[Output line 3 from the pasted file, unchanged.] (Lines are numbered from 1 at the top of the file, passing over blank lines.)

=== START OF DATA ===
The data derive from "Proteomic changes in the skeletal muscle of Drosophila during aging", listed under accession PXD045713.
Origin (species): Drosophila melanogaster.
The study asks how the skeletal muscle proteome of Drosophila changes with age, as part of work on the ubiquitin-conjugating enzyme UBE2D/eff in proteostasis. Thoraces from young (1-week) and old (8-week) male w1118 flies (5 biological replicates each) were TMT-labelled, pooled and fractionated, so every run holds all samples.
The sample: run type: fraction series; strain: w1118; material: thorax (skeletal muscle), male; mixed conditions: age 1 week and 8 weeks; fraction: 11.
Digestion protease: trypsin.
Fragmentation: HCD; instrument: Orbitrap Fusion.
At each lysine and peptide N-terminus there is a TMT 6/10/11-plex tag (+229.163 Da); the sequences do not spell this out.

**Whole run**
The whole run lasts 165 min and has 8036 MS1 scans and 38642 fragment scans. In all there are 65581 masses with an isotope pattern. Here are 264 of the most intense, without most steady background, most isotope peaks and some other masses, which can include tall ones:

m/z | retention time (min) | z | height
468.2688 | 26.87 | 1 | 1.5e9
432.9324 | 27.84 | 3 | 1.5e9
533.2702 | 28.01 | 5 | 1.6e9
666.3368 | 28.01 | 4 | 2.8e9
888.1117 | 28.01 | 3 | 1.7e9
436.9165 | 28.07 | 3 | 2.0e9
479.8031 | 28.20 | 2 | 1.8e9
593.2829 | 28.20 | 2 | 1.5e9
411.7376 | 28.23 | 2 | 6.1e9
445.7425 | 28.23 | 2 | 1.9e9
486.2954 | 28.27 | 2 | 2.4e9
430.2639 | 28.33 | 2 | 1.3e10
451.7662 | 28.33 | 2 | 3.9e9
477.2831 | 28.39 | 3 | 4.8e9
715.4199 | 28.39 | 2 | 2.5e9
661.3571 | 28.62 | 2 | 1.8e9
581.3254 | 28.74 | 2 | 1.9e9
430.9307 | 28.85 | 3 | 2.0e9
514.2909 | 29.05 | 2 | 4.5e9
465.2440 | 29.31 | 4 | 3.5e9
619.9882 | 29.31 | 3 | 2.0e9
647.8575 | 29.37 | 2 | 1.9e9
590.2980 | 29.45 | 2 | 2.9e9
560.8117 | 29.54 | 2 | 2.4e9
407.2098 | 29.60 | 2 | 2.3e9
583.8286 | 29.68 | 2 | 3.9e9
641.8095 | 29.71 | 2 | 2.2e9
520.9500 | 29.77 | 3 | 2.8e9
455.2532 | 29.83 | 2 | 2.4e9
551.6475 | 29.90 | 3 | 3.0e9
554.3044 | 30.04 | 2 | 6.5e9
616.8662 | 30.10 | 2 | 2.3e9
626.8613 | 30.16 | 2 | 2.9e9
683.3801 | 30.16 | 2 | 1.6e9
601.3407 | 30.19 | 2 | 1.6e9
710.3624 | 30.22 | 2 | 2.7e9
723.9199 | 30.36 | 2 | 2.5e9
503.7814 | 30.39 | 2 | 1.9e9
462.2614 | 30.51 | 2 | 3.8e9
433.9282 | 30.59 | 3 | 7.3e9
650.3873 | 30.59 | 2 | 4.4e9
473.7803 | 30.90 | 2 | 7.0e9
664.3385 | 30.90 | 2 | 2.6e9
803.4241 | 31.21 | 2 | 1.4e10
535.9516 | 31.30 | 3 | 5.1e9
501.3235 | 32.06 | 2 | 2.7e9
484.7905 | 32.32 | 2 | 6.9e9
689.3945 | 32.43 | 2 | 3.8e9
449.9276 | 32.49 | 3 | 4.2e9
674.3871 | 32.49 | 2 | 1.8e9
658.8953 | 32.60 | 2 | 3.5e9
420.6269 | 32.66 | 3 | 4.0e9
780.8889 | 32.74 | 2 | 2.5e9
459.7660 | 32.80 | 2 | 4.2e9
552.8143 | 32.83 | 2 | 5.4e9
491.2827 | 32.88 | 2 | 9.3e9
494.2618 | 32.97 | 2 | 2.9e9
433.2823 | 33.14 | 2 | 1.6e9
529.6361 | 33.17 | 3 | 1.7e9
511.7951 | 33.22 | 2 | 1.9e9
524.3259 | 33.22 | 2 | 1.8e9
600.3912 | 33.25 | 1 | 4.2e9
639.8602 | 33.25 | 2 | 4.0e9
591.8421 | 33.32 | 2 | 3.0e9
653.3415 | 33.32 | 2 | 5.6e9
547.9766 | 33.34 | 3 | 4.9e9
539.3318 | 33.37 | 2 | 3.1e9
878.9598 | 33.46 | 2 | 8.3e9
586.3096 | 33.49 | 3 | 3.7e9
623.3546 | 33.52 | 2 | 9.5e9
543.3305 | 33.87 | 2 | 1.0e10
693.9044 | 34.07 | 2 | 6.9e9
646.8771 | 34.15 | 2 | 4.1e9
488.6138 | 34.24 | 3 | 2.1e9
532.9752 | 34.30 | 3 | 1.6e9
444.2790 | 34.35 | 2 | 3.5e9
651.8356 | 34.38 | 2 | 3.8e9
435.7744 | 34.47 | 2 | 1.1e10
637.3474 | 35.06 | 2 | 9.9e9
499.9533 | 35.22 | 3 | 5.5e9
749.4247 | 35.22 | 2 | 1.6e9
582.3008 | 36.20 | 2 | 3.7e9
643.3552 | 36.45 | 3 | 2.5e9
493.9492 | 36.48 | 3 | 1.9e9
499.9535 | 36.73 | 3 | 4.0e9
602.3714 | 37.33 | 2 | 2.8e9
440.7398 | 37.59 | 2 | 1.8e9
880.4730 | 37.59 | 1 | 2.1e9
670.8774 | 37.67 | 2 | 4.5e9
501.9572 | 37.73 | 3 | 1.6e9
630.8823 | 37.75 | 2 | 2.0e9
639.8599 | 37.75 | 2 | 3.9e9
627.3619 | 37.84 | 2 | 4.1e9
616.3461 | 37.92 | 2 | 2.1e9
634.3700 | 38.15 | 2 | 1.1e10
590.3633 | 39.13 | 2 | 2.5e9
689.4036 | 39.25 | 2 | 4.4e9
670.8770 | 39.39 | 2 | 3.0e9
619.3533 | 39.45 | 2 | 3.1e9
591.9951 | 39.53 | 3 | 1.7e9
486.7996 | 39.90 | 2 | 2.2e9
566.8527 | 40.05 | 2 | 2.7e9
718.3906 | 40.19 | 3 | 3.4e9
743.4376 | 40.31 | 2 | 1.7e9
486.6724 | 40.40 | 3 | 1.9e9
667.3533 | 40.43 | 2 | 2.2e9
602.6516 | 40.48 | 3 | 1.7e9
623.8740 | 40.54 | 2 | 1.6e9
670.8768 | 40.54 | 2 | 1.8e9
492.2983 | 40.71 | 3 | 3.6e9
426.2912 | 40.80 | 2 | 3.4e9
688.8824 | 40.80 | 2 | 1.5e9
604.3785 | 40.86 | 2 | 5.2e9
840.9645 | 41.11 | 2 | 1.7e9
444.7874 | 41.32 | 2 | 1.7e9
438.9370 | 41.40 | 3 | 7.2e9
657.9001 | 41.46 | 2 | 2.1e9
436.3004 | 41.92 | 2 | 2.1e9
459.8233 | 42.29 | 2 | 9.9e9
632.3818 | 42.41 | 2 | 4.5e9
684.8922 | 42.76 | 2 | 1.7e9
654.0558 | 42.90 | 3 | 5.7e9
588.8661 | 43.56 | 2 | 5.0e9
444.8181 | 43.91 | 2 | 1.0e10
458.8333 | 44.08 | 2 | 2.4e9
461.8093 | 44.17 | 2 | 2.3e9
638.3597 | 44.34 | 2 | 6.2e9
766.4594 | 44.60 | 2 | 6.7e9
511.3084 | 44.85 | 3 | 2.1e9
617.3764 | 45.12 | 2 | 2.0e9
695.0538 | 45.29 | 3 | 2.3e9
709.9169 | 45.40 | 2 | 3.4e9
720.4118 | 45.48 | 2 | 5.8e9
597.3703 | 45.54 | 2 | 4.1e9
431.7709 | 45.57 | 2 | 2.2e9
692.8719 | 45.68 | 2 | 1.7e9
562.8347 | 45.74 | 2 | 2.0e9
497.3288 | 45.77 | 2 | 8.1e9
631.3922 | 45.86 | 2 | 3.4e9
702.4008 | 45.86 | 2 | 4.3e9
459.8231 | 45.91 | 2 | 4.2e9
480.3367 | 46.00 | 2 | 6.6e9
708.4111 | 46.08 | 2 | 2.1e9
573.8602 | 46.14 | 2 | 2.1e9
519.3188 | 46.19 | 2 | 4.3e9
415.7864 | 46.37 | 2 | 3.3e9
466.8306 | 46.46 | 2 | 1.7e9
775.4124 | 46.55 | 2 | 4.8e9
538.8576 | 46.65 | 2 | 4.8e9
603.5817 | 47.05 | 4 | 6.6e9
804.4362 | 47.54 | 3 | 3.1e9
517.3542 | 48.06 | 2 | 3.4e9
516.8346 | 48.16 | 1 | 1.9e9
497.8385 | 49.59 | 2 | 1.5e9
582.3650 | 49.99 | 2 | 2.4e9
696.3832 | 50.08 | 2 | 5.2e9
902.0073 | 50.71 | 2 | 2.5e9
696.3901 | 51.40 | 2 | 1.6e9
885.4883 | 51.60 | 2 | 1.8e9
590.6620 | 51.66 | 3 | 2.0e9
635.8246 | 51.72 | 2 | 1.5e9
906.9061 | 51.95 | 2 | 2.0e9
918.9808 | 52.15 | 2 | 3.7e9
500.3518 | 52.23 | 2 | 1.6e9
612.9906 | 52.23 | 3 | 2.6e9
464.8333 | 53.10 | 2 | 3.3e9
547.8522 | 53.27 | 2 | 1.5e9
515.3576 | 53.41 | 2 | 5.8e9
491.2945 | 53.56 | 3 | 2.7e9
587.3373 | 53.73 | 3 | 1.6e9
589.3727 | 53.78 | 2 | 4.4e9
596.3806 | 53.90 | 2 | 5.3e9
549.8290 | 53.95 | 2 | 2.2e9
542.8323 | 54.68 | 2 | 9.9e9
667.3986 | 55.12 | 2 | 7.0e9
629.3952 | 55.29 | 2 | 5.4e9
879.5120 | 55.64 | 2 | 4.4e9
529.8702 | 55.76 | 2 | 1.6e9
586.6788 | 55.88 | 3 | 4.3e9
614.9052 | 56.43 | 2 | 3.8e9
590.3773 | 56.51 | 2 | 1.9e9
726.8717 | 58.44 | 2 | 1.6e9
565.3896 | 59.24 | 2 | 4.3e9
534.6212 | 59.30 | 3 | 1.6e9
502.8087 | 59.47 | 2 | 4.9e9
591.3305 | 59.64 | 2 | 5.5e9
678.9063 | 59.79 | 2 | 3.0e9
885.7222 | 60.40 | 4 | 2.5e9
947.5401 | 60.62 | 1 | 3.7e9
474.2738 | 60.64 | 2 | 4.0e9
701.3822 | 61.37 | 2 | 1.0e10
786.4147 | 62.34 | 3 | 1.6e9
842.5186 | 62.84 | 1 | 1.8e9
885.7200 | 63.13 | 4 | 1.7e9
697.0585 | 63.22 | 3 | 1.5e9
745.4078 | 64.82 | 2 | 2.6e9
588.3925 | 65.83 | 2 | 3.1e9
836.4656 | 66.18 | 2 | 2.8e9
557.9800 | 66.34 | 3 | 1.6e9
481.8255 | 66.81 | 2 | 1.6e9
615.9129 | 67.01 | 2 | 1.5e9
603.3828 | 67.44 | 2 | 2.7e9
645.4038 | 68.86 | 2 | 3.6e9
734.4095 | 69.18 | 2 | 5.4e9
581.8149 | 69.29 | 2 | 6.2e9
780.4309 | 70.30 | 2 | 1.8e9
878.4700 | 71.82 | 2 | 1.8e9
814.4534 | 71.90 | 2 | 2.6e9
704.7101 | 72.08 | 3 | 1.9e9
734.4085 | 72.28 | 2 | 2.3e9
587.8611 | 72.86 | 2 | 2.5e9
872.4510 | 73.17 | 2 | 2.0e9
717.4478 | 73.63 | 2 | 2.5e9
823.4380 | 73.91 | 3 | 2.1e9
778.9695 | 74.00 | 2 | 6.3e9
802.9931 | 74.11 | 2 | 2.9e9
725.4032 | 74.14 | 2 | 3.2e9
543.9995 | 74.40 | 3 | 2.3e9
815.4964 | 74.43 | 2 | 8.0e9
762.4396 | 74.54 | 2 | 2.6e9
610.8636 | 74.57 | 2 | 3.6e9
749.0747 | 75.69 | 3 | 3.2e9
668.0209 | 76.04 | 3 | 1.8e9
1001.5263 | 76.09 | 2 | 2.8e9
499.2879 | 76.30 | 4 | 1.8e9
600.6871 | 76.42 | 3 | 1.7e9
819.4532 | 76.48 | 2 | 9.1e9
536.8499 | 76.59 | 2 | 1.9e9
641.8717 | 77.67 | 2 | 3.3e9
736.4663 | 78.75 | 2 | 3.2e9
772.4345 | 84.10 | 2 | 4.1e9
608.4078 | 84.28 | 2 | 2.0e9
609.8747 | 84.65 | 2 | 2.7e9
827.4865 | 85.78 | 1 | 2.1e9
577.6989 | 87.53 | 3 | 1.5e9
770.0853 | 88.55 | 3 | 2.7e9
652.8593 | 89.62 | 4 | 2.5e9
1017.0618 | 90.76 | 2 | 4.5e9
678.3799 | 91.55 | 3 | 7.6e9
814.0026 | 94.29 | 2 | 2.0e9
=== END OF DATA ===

The study asks how the skeletal muscle proteome of Drosophila changes with age, as part of work on the ubiquitin-conjugating enzyme UBE2D/eff in proteostasis. Thoraces from young (1-week) and old (8-week) male w1118 flies (5 biological replicates each) were TMT-labelled, pooled and fractionated, so every run holds all samples.